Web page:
Have a great trip!
May 29, 2019
Texas Hill Country
October 12, 2020
Bike touring sounds as simple as "Just go ride," but there's a lot of preparation to be done before that happens.
For one, you need a bike! This wouldn't normally be a problem for me, but the route I had in mind necessitated a type of bike I don't have.
Last summer, while hiking the Pacific Crest Trail, I took a day off and stayed with a host family in Lake Tahoe, CA. I noticed they had a few mountain bikes in their garage, and there was a trail system in the woods only a couple blocks away. I'd wanted to try a 27.5" bike, so I asked, and they said it'd be fine if I took one out for a ride.
The mountain bikes I've had in the past were either 26" or 29". Each size has its strengths and weaknesses, and as you might imagine, 27.5" is a compromise between the two. Within minutes, I was in love. I gotta get me one of these!
I had a specific model in mind, almost entirely due to its unusually large main triangle, which would allow you to pack a fair amount of your stuff in a frame bag in the center of the bike. No matter the quality of the bike, a balanced bike rides better. But I decided instead to order parts and build a bike from the frame out. If I did it wisely, I could save a little money (doing this is usually more expensive, not less), and I'd have greater control over all the parts.
After some hiccups along the way, I wound up with Teeder, a surprisingly lightweight, capable machine with beefy tires. Some mountain bikes are like a monster truck, some are more like pickups, and others are more like SUVs. Teeder is more like a Jeep, after putting huge off-road tires on it.
Along with the bike itself, I get a set of bikepacking bags. Racks and panniers don't do so well off-road, because they're not meant for bouncing. Also, most mountain bikes don't have eyelets for mounting a rack.
Bikepacking bags are simply canvas bags with velcro straps that allow you to fasten them to the bike frame. Compared to panniers, they have much less capacity, which means you have to pack not light, but small. The nice thing about a bikepacking setup is it's much lighter, as there's a lot less hardware, and also more streamlined. The aerodynamic benefit alone means it takes 12% less energy to maintain the same speed, and that's not even taking the weight difference into account. I might start using this setup on all my bike tours.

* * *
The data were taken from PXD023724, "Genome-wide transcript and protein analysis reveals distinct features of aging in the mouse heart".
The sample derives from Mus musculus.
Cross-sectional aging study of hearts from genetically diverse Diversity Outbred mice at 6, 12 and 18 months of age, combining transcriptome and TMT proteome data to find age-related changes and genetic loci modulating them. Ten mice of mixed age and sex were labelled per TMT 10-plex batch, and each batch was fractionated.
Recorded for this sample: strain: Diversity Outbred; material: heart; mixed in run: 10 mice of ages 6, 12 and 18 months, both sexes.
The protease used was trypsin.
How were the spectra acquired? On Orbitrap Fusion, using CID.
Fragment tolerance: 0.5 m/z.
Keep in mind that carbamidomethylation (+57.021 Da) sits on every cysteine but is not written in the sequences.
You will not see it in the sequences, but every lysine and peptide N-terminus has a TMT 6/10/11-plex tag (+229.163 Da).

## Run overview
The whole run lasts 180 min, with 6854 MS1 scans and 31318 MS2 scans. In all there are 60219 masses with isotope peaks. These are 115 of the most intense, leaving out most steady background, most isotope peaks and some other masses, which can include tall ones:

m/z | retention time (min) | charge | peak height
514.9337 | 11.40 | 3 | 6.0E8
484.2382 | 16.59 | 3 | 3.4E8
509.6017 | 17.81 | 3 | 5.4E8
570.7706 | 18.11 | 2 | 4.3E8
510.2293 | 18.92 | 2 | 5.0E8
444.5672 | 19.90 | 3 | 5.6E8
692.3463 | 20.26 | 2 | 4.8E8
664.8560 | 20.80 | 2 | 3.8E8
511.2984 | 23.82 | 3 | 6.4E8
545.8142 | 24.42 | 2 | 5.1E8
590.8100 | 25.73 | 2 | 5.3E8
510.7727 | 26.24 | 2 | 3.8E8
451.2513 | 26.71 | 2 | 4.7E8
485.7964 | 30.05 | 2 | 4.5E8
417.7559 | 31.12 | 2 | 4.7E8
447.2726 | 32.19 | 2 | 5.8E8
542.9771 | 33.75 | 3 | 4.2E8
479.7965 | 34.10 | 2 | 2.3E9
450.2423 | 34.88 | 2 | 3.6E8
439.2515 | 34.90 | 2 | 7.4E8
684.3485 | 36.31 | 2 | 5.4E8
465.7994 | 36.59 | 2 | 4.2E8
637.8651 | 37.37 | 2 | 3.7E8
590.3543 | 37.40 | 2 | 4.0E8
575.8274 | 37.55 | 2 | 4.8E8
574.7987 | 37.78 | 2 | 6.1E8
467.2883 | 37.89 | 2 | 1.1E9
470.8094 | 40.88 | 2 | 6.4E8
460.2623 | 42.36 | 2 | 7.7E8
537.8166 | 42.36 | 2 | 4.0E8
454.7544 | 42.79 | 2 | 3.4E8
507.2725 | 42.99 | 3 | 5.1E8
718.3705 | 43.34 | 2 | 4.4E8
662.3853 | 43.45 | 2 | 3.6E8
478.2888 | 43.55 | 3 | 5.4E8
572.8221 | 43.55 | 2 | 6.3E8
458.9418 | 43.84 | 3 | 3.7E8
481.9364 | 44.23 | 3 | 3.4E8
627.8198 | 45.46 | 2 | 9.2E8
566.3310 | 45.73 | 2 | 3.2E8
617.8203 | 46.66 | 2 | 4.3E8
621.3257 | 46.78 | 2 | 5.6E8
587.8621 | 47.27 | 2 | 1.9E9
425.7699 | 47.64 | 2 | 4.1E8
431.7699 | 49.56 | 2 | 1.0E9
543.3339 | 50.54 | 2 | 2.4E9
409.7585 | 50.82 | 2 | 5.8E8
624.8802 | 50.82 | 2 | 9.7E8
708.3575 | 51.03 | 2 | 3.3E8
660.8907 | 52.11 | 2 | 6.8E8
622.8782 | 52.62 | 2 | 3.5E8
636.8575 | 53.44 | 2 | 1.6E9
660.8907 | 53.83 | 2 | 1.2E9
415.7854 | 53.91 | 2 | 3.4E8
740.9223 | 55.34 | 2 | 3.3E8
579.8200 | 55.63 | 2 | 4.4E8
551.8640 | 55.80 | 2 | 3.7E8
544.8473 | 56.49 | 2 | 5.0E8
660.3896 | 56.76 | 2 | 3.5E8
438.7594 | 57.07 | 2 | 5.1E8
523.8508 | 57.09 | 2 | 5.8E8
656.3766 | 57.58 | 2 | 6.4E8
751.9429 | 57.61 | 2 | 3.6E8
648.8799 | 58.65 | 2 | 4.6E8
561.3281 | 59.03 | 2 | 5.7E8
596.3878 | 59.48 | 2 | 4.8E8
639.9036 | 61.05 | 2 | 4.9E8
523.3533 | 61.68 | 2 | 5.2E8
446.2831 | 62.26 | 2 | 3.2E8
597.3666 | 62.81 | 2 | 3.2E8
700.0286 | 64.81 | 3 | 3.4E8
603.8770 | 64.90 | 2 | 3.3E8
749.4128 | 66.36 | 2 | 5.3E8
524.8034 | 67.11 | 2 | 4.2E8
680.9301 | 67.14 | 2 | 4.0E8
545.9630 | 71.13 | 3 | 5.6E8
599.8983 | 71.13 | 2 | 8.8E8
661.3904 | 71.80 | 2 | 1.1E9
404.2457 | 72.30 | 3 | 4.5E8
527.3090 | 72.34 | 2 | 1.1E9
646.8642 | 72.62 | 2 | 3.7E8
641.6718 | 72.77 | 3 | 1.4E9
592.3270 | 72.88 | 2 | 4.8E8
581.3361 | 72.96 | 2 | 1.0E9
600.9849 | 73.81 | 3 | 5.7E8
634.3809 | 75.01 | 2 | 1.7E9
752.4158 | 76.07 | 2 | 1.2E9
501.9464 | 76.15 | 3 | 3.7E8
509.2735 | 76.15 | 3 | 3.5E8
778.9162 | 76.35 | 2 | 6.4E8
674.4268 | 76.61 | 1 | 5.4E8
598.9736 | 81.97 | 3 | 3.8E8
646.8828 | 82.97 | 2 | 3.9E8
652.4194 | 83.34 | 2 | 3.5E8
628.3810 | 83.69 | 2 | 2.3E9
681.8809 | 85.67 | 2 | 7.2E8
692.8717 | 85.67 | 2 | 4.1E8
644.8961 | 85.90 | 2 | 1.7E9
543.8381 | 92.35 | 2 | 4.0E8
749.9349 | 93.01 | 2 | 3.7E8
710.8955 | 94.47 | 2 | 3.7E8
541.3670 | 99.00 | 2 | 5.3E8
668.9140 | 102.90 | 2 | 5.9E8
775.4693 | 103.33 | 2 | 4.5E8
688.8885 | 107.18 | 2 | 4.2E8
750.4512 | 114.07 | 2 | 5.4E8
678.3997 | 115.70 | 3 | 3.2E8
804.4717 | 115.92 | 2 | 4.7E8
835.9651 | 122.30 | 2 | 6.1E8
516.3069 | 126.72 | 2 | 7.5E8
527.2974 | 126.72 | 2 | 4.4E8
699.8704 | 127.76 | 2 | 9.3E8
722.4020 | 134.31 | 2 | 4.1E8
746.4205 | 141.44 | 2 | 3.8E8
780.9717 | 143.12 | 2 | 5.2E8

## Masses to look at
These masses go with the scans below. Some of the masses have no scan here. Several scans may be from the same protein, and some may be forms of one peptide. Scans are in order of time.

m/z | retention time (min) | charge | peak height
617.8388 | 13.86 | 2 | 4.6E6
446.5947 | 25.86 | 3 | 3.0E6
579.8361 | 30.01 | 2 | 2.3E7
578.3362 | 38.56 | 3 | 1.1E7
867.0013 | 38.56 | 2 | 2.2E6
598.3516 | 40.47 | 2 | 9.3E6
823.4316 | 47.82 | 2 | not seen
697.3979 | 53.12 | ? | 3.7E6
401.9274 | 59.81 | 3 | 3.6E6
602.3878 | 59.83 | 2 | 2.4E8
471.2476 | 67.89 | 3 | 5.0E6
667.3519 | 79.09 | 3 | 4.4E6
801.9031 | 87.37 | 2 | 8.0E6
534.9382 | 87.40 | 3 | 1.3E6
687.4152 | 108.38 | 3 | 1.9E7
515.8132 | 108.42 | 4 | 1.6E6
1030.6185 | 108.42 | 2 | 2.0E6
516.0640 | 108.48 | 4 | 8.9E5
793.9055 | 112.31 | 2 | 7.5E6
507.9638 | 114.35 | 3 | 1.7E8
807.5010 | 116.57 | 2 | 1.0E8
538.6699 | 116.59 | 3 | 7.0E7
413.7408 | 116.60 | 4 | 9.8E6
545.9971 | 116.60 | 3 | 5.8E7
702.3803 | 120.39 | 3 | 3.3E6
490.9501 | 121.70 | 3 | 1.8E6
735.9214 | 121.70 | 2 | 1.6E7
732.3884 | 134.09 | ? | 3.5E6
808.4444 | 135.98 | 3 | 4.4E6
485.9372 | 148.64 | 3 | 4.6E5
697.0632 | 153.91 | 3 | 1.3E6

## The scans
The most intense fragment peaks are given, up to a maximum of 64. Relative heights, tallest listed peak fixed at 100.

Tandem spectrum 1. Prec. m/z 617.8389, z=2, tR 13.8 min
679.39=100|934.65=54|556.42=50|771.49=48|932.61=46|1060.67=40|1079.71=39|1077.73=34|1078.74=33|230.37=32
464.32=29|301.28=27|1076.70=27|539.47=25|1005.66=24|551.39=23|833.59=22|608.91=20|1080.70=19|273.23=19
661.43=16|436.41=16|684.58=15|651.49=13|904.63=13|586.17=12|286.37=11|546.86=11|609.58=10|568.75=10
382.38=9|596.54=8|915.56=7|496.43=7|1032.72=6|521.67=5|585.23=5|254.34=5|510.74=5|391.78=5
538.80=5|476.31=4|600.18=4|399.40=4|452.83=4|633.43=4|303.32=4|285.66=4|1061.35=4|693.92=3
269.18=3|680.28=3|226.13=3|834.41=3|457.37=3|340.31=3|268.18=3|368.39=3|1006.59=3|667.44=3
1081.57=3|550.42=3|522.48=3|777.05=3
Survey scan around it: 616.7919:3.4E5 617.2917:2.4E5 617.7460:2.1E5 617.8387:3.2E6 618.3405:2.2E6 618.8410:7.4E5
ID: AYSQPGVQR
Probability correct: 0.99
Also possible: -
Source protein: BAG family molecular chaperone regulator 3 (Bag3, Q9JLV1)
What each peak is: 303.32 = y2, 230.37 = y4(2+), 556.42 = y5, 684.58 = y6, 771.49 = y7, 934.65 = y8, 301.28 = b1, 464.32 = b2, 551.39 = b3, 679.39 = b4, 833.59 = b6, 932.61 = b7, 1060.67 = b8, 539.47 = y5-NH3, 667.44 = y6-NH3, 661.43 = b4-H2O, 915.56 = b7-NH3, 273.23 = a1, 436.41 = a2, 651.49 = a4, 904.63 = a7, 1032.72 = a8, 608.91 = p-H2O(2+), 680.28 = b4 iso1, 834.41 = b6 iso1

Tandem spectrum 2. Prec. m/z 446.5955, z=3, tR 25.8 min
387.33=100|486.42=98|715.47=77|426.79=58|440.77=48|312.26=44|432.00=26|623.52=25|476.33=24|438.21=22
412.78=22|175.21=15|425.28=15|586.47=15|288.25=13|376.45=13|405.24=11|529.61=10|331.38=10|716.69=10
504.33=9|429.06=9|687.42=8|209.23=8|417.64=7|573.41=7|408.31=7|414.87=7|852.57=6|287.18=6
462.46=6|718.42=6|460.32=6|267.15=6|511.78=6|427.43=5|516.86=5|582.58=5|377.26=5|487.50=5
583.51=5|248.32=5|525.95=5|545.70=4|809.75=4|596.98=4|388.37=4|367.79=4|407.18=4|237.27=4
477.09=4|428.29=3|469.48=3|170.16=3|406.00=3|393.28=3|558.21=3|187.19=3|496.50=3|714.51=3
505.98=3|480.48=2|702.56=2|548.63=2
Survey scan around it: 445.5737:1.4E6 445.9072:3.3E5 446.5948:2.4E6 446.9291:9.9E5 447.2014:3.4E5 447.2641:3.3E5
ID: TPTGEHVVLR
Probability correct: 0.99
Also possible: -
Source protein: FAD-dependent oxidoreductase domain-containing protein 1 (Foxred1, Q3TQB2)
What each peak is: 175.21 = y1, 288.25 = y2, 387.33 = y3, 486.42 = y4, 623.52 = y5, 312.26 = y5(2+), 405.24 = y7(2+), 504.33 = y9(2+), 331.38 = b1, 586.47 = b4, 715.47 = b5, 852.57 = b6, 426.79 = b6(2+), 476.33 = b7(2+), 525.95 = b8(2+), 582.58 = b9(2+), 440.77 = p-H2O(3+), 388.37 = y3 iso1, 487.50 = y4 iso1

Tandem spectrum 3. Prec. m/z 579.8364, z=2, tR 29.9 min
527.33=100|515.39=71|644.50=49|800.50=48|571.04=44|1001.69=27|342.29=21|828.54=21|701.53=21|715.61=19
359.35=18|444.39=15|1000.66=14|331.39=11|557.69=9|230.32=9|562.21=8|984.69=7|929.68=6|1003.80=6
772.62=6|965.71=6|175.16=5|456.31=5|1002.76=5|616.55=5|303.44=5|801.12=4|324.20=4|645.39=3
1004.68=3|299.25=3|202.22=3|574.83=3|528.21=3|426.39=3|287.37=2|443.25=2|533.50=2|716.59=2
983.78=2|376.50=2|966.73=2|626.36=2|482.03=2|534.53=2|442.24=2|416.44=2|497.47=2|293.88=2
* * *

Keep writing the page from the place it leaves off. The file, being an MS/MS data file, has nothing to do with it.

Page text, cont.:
So what is all this in preparation for? The Wild West Route!
Months ago, I'd conceived of a route in the western states that would stitch together the Arizona Trail, the White Rim Loop in Utah, and the Trail of the Coeur d'Alenes in Idaho. The route would start in Tucson and end in Seattle, simply because those are places you can get to and from easily.
Less than a month before departure, I found out about the Wild West Route, a new bikepacking route created in essentially the exact same areas I'd intended on riding. It stays on dirt roads 80% of the time, it's been test-ridden, and there's oodles of data about where you can find water and resupply on food. Perfect!
I'm making a few detours (mostly to ride the White Rim Loop and Trail of the Coeur d'Alenes), but for the most part, that's what I'm doing.
Got the bike. Got the gear. Got the route. All set!
Four days before departure, my rear hub exploded.
Read about Coyote's adventure with his father in Central Texas. Music, food, wheels, family, all the finer things in life.